21 May, Il Sole 24 Ore
Property prices in Italy have registered again a negative result on a yearly basis despite they slightly improved in the last months of 2017. In fact, Istat reported a 0.3% fall in the last quarter of 2017 compared to the same period of the previous year and a +0.1% compared to the third quarter (thanks to new construction). On the overall, prices dropped in 2017 by 0.4%.
The price increase is the missing piece for the recovery of real estate, which has recovered in terms of number of transactions already a couple of years ago. In fact, 2017 reported 543 thousand transactions. According to the operators of the sector, these numbers are close to the stabilisation (even though they’re far from the 2006 figures which are, however, an exception in the history of the sector).
The general negative trend of prices shows a substantial stagnation at a national level. This doesn’t mean that there aren’t exceptions and positive results, as reported by Milan and the most sought-after areas of the main cities. According to the latest figures from Immobiliare.it, prices increased by 0.3% in the first three months of 2018 in the provincial capitals with over 250 thousand inhabitants (smaller towns registered a 0.7% decrease). According to the portal, Venice, Florence and Bologna are leading the positive trend, while the performance is negative for southern Italy.
However, according to Eurostat, Italy is the only European country that hasn’t reported yet a countertrend of prices. Why?
Even analysts are wondering why. Many forecasted a recovery, even though a mild one. Apart from the various internal dynamics, there are at least four differences with the other European countries.
Firstly, GDP and occupation in Italy have grown less than in the other countries in the last few years. In addition, the country was impacted by the turbulence on the financial markets and by the weakness of the banking system, due to the bad debt originated from real estate. The lower purchasing power and the little trust, together with a long period of credit crunch, have weakened the demand, which is still mainly referred to the main dwelling and it can’t sustain the current prices.
Secondly, in Italy, there wasn’t a dramatic fall of prices as it happened abroad with the crisis of subprime loans, due to the traditional attachment of families to the house that brought property owners to not lower their expectations so easily. Therefore, the decrease was slower than elsewhere, even though it caused a value loss of over 25%, and the current recovery is equally slow. Furthermore, we must consider the level prices started from since they were skyrocketing before the crisis, making the stabilisation process longer.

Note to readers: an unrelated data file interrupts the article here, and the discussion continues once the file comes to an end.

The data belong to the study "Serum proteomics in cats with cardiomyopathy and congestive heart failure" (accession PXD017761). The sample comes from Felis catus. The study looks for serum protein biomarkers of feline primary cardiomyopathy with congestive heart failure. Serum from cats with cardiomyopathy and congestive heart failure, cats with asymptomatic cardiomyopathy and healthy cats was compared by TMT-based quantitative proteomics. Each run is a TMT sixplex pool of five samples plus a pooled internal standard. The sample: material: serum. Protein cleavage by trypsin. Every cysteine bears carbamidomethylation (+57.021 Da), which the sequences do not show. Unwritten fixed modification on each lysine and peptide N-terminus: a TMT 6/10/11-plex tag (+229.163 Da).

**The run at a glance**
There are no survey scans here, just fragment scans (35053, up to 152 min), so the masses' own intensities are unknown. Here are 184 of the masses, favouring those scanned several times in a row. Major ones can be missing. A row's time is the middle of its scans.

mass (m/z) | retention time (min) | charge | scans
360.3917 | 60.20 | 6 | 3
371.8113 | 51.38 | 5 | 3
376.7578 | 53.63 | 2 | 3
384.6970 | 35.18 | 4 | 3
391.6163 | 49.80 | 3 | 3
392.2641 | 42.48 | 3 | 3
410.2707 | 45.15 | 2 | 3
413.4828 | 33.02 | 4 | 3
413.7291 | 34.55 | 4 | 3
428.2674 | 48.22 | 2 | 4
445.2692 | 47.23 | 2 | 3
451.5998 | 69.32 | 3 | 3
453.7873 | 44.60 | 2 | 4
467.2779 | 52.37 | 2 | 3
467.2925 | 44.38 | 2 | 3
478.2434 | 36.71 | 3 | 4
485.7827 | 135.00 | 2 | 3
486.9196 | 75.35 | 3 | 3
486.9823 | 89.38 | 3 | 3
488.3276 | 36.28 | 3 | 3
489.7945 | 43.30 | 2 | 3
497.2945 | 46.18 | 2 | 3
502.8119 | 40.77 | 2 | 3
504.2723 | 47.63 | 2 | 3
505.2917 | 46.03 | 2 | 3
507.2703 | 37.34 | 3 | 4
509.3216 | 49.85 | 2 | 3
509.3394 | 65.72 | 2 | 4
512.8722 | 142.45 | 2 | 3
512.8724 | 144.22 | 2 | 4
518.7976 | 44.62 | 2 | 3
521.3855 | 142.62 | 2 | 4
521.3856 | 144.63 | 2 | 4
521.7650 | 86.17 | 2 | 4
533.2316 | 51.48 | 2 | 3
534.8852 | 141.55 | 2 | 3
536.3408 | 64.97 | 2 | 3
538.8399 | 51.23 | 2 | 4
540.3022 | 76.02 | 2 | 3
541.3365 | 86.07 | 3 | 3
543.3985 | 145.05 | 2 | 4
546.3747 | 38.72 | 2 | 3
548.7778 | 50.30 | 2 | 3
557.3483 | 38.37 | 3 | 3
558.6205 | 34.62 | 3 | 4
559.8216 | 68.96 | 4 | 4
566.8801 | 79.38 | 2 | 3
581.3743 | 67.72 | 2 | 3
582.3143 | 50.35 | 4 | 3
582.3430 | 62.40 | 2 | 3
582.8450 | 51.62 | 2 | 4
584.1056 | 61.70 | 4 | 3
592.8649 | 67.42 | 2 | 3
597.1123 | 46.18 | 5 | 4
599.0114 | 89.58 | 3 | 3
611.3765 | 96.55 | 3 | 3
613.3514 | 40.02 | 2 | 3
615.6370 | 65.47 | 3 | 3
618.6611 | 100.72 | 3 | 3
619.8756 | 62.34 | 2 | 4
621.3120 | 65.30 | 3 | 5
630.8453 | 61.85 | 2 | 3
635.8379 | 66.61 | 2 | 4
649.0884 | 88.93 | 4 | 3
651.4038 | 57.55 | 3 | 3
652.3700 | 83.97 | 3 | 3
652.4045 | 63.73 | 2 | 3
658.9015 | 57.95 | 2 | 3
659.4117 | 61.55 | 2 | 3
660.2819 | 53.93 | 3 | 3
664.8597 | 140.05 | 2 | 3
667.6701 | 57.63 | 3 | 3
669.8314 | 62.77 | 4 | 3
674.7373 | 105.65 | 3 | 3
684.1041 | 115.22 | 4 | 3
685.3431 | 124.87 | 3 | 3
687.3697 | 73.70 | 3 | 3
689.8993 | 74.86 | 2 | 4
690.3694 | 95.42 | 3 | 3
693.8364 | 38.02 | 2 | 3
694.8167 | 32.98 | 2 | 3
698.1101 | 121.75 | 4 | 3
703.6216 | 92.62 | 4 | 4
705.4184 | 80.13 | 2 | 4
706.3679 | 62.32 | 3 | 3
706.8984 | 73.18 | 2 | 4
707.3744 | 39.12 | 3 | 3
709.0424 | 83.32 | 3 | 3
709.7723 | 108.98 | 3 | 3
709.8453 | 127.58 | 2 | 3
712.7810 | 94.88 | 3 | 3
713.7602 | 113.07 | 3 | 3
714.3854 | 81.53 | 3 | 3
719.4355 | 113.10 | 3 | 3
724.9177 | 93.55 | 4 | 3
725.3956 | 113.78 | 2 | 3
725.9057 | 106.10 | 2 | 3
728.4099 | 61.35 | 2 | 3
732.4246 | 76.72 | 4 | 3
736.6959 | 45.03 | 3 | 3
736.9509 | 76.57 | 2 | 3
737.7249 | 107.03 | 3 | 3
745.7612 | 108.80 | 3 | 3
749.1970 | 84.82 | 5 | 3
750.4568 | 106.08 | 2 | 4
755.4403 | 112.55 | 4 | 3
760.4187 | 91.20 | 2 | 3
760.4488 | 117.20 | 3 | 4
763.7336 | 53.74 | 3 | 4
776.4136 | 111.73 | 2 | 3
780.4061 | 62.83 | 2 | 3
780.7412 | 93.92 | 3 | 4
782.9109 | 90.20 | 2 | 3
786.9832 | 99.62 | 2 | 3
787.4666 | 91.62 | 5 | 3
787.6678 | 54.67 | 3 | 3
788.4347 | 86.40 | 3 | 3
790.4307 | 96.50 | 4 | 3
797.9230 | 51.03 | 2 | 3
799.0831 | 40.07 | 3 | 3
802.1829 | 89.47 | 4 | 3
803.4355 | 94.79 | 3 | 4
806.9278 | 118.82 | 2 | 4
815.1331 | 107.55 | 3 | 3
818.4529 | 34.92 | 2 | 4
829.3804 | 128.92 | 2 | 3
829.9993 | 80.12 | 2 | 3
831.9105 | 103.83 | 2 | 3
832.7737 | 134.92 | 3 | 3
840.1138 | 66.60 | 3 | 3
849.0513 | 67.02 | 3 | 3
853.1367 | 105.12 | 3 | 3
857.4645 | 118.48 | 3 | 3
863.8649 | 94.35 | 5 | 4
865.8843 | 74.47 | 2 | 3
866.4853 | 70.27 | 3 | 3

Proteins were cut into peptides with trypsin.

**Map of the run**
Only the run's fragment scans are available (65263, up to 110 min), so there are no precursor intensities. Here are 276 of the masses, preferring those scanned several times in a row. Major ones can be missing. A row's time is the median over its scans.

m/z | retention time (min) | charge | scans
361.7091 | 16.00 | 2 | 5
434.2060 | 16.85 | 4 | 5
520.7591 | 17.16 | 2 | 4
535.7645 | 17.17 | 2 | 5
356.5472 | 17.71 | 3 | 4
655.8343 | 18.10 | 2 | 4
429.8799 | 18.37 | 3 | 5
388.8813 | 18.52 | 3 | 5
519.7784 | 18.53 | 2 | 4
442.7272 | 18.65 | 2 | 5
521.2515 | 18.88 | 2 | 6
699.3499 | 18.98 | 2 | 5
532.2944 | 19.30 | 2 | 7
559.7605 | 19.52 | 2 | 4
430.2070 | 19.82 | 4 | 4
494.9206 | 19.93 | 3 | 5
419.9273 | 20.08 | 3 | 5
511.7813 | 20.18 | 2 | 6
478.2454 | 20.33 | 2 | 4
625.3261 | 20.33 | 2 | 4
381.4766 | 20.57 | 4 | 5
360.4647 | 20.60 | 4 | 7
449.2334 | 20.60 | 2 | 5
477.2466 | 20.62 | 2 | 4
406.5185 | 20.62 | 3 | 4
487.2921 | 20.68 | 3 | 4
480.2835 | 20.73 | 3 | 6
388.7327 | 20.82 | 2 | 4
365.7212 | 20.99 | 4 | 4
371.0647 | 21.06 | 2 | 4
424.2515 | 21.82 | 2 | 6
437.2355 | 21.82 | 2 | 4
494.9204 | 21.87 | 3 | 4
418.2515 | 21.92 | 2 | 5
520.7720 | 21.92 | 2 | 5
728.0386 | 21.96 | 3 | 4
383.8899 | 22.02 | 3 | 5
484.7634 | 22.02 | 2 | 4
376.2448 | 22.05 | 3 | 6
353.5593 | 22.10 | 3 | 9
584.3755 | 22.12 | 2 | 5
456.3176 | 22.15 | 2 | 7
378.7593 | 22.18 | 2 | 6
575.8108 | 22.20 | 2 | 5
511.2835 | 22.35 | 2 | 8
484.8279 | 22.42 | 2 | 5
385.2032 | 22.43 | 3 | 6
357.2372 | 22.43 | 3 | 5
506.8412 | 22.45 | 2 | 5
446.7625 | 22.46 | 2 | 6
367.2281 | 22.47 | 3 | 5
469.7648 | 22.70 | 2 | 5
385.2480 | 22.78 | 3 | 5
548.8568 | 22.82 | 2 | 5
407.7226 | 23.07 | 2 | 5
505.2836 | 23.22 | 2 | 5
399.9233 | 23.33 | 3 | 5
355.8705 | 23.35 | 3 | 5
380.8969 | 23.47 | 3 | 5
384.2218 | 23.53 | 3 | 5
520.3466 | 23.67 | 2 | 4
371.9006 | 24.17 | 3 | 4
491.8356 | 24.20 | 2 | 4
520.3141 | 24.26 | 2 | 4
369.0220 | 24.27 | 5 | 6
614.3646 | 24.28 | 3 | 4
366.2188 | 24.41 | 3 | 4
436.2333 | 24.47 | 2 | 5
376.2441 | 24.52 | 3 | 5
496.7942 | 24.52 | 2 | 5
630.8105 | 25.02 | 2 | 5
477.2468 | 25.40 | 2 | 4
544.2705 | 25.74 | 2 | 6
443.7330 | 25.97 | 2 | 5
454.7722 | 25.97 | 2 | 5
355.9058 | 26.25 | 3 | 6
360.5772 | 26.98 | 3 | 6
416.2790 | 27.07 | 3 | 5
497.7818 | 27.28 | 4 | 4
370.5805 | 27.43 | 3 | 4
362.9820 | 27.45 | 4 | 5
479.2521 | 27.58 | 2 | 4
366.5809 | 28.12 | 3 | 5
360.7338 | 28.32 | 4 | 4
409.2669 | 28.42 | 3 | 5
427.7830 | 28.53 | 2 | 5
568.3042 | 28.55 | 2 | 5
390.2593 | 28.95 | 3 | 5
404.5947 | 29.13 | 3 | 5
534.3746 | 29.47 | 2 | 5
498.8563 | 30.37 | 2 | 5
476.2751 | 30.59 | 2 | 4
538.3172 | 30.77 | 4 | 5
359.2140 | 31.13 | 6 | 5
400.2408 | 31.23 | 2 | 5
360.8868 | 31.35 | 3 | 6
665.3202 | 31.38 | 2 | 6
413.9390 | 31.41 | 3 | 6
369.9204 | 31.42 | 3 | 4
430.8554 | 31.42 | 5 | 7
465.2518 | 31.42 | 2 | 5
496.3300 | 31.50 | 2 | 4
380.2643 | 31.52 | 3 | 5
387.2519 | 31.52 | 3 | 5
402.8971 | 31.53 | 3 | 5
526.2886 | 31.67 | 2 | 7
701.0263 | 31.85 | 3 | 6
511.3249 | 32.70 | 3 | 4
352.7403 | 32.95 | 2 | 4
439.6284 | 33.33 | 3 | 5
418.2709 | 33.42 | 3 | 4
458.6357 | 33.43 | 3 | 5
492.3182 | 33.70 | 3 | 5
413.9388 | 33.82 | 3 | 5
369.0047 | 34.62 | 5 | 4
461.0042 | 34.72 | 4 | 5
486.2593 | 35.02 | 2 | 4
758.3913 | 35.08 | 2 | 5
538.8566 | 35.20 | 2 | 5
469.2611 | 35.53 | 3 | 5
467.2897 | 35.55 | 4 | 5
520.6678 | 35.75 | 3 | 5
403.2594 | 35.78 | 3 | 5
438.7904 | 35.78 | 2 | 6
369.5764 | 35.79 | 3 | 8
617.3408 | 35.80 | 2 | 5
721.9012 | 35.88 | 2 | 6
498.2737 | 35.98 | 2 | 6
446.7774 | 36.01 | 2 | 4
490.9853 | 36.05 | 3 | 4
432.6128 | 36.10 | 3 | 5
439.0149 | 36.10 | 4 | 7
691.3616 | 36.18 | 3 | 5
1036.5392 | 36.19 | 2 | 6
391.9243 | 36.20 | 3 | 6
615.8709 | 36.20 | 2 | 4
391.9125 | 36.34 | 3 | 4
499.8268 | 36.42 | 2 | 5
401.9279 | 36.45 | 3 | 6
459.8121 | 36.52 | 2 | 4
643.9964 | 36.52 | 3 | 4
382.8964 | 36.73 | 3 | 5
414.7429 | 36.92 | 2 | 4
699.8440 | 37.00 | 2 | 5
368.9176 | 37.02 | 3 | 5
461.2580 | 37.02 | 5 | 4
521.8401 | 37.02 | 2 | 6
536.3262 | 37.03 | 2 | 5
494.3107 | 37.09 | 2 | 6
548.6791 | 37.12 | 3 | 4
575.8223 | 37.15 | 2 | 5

Moreover, the supply in excess turned out to be more than expected, as it accumulated through the years through transactions at halved prices and it was fuelled by a taxation that pushed people to get rid of properties. And we must also include the uncertainties of the assets connected to NPL that are still to be placed on the market.
Finally, with the introduction of Imu, we must take into account that taxation in Italy has grown considerably, with the inevitable decrease of prices.
Returning to the figures from Istat disclosed on 6th April, “in the fourth quarter of 2017, according to the initial estimate, the price index of properties purchased by families (Ipab), as a main dwelling or as an investment, increased by 0.1% compared to the previous quarter and decreased by 0.3% in comparison with the same period of 2016 (it was -0.8% in the third quarter)”.
This negative trend “is due to the decrease of prices for existing houses (-0.5% compared to the -1.3% of the previous quarter), while new construction decreased less (+0,5% in the third quarter)”. On the overall, “the slight increase of Ipab is due solely to the prices of new houses (+0.7%), while those of existing properties remained stable”. On average, property prices in 2017 decreased by 0.4% compared to 2016 (when the variation with 2015 was equal to -0.8%).
Finally, Istat notes that, compared to 2010, “house prices in 2017 decreased by 15.1% (-1.4% for new houses, -20.5% for old ones)”. There are no reports by Istat before 2010, but prices had started dropping already at the time.
Source: Il Sole 24 Ore
Translator: Cristina Ambrosi